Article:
Descartes' Bonesis a historical detective story about the creation of the modern mind, with twists and turns leading up to the present day--to the science museum in Paris where the philosopher's skull now resides and to the church a few kilometers away where, not long ago, a philosopher-priest said a mass for his bones.
At the center of this philosophical tale by the acclaimed author of The Island at the Center of the World is a simple mystery: Where in the world is Descartes's skull, and how did it get separated from the rest of his remains? Following the journey of the great 17th-century French thinker's bones?over six countries, across three centuries, through three burials?after his death in Stockholm in 1650, Shorto also follows the philosophical journey into modernity launched by Descartes's articulation of the mind-body problem. Shorto relates the life of the self-centered, vainglorious, vindictive Descartes and the bizarre story of his remains with infectious relish and stylistic grace, and his exploration of philosophical issues is probing. But the bones are too slender to bear the metaphorical weight of modernity that he gives them. Their sporadic appearance in the tale also makes them a shaky narrative frame for the sprawling events Shorto presents as the result of Descartes's work: the Enlightenment, the French Revolution, the 19th century's scientific explosion, 21st-century battles between faith and reason. Given Shorto's splendid storytelling gifts, this is a pleasure to read, but ultimately unsatisfying. (Oct. 14) Copyright ? Reed Business Information, a division of Reed Elsevier Inc. All rights reserved.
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October 13, 2008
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Excerpt from Descartes' Bones by Russell Shorto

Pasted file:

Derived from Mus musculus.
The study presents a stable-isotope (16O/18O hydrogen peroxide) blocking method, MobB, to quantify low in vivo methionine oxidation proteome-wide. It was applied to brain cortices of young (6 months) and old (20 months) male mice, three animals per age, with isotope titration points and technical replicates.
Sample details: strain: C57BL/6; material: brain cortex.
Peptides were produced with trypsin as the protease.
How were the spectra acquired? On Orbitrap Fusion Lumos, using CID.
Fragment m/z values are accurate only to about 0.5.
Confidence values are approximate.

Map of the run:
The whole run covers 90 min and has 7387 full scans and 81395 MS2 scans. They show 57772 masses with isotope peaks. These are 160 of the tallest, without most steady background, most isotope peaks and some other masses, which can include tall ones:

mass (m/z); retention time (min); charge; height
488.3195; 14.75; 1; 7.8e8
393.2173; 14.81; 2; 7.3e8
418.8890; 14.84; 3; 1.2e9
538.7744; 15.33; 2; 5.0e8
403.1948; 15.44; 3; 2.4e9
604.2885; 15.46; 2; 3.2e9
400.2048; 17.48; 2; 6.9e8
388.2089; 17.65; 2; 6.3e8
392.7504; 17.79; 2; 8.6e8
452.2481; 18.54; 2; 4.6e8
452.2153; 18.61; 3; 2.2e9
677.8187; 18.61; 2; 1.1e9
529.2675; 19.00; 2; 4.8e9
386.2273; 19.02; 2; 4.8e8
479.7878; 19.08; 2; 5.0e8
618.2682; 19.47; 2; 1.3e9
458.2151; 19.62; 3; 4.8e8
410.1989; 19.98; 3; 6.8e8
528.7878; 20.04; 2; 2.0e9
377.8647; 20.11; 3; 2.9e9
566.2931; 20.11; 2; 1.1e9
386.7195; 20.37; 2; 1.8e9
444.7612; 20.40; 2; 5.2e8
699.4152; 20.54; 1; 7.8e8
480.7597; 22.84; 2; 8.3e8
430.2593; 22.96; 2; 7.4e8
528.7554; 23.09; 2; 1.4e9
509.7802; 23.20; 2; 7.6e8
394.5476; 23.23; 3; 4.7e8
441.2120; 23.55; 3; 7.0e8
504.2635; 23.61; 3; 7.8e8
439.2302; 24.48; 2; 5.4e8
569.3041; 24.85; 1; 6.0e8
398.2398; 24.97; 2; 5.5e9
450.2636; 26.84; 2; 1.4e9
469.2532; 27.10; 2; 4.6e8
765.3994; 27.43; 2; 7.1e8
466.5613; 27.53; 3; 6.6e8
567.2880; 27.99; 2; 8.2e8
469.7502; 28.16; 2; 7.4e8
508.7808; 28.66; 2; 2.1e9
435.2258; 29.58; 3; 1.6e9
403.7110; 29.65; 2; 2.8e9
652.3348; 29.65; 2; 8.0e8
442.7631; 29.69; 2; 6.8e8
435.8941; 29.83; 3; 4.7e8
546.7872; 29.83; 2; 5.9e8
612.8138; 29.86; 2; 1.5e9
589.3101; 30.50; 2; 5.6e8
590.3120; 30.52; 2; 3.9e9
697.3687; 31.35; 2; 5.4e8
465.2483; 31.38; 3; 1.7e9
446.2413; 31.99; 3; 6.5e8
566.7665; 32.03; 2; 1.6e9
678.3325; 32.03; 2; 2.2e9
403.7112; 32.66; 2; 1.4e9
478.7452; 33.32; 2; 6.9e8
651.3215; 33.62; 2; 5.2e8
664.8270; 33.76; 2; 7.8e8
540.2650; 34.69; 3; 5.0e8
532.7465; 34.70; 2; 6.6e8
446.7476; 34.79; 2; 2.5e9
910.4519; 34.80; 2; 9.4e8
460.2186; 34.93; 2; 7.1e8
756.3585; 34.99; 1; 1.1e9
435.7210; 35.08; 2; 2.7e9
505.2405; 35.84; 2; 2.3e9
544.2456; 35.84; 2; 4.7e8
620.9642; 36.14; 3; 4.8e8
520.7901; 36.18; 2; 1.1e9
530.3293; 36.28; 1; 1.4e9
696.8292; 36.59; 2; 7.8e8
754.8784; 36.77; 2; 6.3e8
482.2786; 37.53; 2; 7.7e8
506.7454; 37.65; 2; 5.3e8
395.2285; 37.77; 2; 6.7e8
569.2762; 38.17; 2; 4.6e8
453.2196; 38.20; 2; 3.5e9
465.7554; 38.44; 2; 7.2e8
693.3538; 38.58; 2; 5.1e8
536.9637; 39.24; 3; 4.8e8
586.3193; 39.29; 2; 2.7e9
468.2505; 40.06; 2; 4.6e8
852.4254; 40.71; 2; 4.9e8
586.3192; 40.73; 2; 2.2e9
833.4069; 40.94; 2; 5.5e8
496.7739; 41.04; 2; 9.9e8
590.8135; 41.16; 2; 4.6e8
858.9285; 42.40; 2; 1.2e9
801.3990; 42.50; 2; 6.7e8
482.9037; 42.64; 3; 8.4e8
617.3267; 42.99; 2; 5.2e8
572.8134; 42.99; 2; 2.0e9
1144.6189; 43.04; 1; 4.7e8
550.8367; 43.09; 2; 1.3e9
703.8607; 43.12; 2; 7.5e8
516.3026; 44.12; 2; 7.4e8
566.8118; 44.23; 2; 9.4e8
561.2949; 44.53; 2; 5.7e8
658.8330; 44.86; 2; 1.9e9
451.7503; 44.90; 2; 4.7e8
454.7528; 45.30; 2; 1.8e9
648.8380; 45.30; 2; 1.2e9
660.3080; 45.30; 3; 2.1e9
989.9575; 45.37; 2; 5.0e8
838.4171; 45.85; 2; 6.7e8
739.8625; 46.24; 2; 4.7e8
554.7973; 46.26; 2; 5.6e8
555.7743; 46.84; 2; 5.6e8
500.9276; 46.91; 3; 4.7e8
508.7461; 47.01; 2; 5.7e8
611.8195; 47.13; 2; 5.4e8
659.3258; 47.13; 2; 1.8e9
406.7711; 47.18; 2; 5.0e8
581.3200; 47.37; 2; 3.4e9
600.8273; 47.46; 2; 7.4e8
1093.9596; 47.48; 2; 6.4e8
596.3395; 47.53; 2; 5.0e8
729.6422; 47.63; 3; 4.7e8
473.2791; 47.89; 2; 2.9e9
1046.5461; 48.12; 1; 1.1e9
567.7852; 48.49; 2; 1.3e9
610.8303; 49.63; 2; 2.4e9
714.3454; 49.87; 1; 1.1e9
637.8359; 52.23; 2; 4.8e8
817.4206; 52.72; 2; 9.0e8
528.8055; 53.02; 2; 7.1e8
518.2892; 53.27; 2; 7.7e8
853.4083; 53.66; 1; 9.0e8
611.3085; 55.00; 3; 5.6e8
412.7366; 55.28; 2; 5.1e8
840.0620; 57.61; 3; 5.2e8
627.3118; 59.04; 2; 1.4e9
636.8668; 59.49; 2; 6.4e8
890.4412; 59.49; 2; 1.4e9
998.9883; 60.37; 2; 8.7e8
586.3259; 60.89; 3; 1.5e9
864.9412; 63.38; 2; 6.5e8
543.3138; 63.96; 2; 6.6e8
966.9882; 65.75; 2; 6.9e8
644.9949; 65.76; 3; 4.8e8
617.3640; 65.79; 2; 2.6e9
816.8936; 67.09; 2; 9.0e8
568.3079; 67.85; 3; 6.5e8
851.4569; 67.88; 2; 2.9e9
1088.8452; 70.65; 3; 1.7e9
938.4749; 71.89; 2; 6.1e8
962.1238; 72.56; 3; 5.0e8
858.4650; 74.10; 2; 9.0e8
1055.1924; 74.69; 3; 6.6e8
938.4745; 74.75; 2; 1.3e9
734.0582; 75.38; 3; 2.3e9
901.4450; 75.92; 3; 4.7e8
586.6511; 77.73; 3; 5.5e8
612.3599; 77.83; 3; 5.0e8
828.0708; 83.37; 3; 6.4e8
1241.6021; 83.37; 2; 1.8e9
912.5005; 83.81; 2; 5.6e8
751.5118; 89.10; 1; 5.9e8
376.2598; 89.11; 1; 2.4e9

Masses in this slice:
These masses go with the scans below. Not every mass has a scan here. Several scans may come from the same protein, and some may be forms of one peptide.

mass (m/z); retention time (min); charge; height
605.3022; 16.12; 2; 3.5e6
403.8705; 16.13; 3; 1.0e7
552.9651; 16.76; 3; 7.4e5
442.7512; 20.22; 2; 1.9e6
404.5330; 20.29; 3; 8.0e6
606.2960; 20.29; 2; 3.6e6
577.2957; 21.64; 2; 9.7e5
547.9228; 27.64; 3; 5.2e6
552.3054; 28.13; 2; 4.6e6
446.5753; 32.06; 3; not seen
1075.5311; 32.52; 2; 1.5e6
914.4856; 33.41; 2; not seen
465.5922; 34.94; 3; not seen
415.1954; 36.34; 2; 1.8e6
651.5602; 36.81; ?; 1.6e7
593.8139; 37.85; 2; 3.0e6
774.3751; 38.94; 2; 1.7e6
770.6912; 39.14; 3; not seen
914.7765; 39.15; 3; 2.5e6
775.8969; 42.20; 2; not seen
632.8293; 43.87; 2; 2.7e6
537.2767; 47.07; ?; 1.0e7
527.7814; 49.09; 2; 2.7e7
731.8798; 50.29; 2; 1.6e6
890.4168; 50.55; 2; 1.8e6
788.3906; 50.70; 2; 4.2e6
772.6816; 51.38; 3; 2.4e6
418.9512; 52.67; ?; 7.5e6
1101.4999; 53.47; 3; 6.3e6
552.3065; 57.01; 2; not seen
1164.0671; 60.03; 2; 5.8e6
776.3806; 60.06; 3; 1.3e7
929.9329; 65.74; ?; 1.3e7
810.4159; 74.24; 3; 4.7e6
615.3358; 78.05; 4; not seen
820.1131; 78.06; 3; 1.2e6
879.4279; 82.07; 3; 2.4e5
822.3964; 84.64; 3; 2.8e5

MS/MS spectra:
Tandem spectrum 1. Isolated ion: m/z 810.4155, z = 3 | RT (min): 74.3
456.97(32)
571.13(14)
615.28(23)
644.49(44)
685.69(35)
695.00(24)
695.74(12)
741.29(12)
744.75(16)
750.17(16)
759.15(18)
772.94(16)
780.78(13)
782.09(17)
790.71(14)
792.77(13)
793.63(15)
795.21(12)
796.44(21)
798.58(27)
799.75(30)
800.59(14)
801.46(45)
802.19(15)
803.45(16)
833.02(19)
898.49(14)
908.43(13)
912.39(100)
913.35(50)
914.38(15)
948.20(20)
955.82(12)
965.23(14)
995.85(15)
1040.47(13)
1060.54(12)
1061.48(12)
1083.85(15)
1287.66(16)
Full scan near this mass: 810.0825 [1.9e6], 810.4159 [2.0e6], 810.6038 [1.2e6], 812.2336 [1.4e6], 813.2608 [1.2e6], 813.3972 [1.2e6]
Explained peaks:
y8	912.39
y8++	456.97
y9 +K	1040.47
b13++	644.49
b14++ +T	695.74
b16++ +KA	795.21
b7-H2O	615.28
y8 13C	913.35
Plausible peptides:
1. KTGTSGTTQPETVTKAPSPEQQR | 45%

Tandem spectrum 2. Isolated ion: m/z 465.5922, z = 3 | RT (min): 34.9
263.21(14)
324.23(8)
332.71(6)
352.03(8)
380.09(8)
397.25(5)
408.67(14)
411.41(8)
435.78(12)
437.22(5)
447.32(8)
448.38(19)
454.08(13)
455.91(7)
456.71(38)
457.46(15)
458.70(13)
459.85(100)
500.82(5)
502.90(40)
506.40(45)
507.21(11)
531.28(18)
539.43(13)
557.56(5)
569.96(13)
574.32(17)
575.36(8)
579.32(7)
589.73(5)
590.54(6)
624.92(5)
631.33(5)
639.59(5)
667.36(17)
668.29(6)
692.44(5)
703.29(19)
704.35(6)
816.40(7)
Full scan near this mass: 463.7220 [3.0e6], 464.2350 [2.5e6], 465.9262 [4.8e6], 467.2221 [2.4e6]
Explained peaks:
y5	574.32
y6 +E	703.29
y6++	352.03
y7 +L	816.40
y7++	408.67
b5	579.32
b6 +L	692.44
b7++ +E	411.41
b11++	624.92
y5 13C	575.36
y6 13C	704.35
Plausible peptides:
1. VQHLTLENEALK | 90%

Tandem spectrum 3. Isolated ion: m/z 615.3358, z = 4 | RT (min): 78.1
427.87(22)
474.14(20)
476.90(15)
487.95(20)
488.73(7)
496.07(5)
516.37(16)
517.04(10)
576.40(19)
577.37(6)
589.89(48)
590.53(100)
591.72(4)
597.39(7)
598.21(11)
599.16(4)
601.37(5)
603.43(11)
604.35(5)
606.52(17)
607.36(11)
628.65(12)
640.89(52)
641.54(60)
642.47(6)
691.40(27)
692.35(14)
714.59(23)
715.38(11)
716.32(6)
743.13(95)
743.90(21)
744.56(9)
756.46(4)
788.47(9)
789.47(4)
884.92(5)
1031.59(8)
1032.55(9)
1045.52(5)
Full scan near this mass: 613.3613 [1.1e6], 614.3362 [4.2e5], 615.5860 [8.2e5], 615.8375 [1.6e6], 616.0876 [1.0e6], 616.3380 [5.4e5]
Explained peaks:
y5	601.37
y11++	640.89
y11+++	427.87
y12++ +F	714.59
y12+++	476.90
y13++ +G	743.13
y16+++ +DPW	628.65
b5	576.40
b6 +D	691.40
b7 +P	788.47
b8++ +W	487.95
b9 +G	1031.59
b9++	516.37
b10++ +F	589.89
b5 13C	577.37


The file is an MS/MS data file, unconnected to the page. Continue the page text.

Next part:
THE MAN WHO DIED IN THE SOUTHERN EDGE OF STOCKHOLM'S OLD Town stands a four-story building that was constructed during the busy, fussy period called the Baroque. Its red-brick facade is ornamented with sandstone cherubs and crests. Two upright cannons flank the entry; bearded busts gaze down sternly on those who approach the door. If you could somehow ignore the designer handbag shop and the upscale "Glenfiddich Warehouse" restaurant/bar occupying the ground floor, and the streams of tourists moving past on a summer afternoon, the structure would probably seem very much of the year--1630--when a merchant named Erik von der Linde built it. In the dead of night in the dead of winter in the year 1650, the most solemn rite of passage was playing out on an upper floor of this building. People hurried between rooms, past windows that looked out onto the dark, icy harbor below, exchanging information and worried looks. But if the occasion was grave, it wasn't quiet. For someone close to death, the man who lay in bed--not quite fifty-four years old, small-boned, ashen, the center of everyone's attention--was alarmingly active. It was fury that gave him these last bursts of adrenaline. His friend and protege Pierre Chanut, the French ambassador to Sweden, in whose house he lay dying, was at his side constantly, trying to manage the man's anger while feeling doubly guilty: it was he who had urged Rene Descartes to come to this frozen land and he who had first contracted a fever, through which Descartes had nursed him before catching it himself. Chanut fervently believed that Descartes was in the process of transforming the world with his revolutionary thinking. In this he was essentially correct. A change took place in the middle of the 1600s. People began to employ a new, sweeping kind of doubt, to question some of their most basic beliefs. The change was in a way more profound than the American and French revolutions, the Industrial Revolution, or the information age, because it underlay all of them and affected the very structure of people's thought--the way they perceived the world, the universe, and themselves in it. And the person most closely identified with this transformation was the man who lay dying in the Swedish winter. Pierre Chanut couldn't have known the scope of the future, but he knew, as did many others, that something staggeringly significant was afoot and that Descartes was at its center. It had by now dawned on the diplomat that, in bringing the philosopher here, he had unwittingly engineered a catastrophe. The fever had given way to pneumonia; the patient's breath was ragged, his eyes wandering. Chanut had wanted to call the court physician, but Descartes raged against that idea. Finally, from her fairy tale palace on the other side of the small island in the harbor that was the center of Stockholm, Christina, the twenty-three-year-old queen of Sweden, who would go down as one of the more remarkable personalities in European history (there is, for starters, the centuries-old line of serious speculation that she was in fact a king), sent her physician to attend him. It was Christina who, with Chanut, had coaxed the intellectual celebrity northward in the first place. The doctor, a Dutchman named Wullens, approached the bed reluctantly. There was a sharp exchange in which the philosopher made it venomously clear he thought the physician an ass. The encounter climaxed when Wullens proposed bloodletting, whereupon the patient erupted with a theatrical cry--"Gentlemen, spare French blood!"--and ordered the man out. Wullens departed, washing his hands of the business, muttering as he went a rather fatuous piece of consolation from the Roman poet Horace: "He who saves someone against his will does the same as to kill him." The rage had two components. First, the philosopher had known Wullens during his long years in the Dutch provinces. One of the ear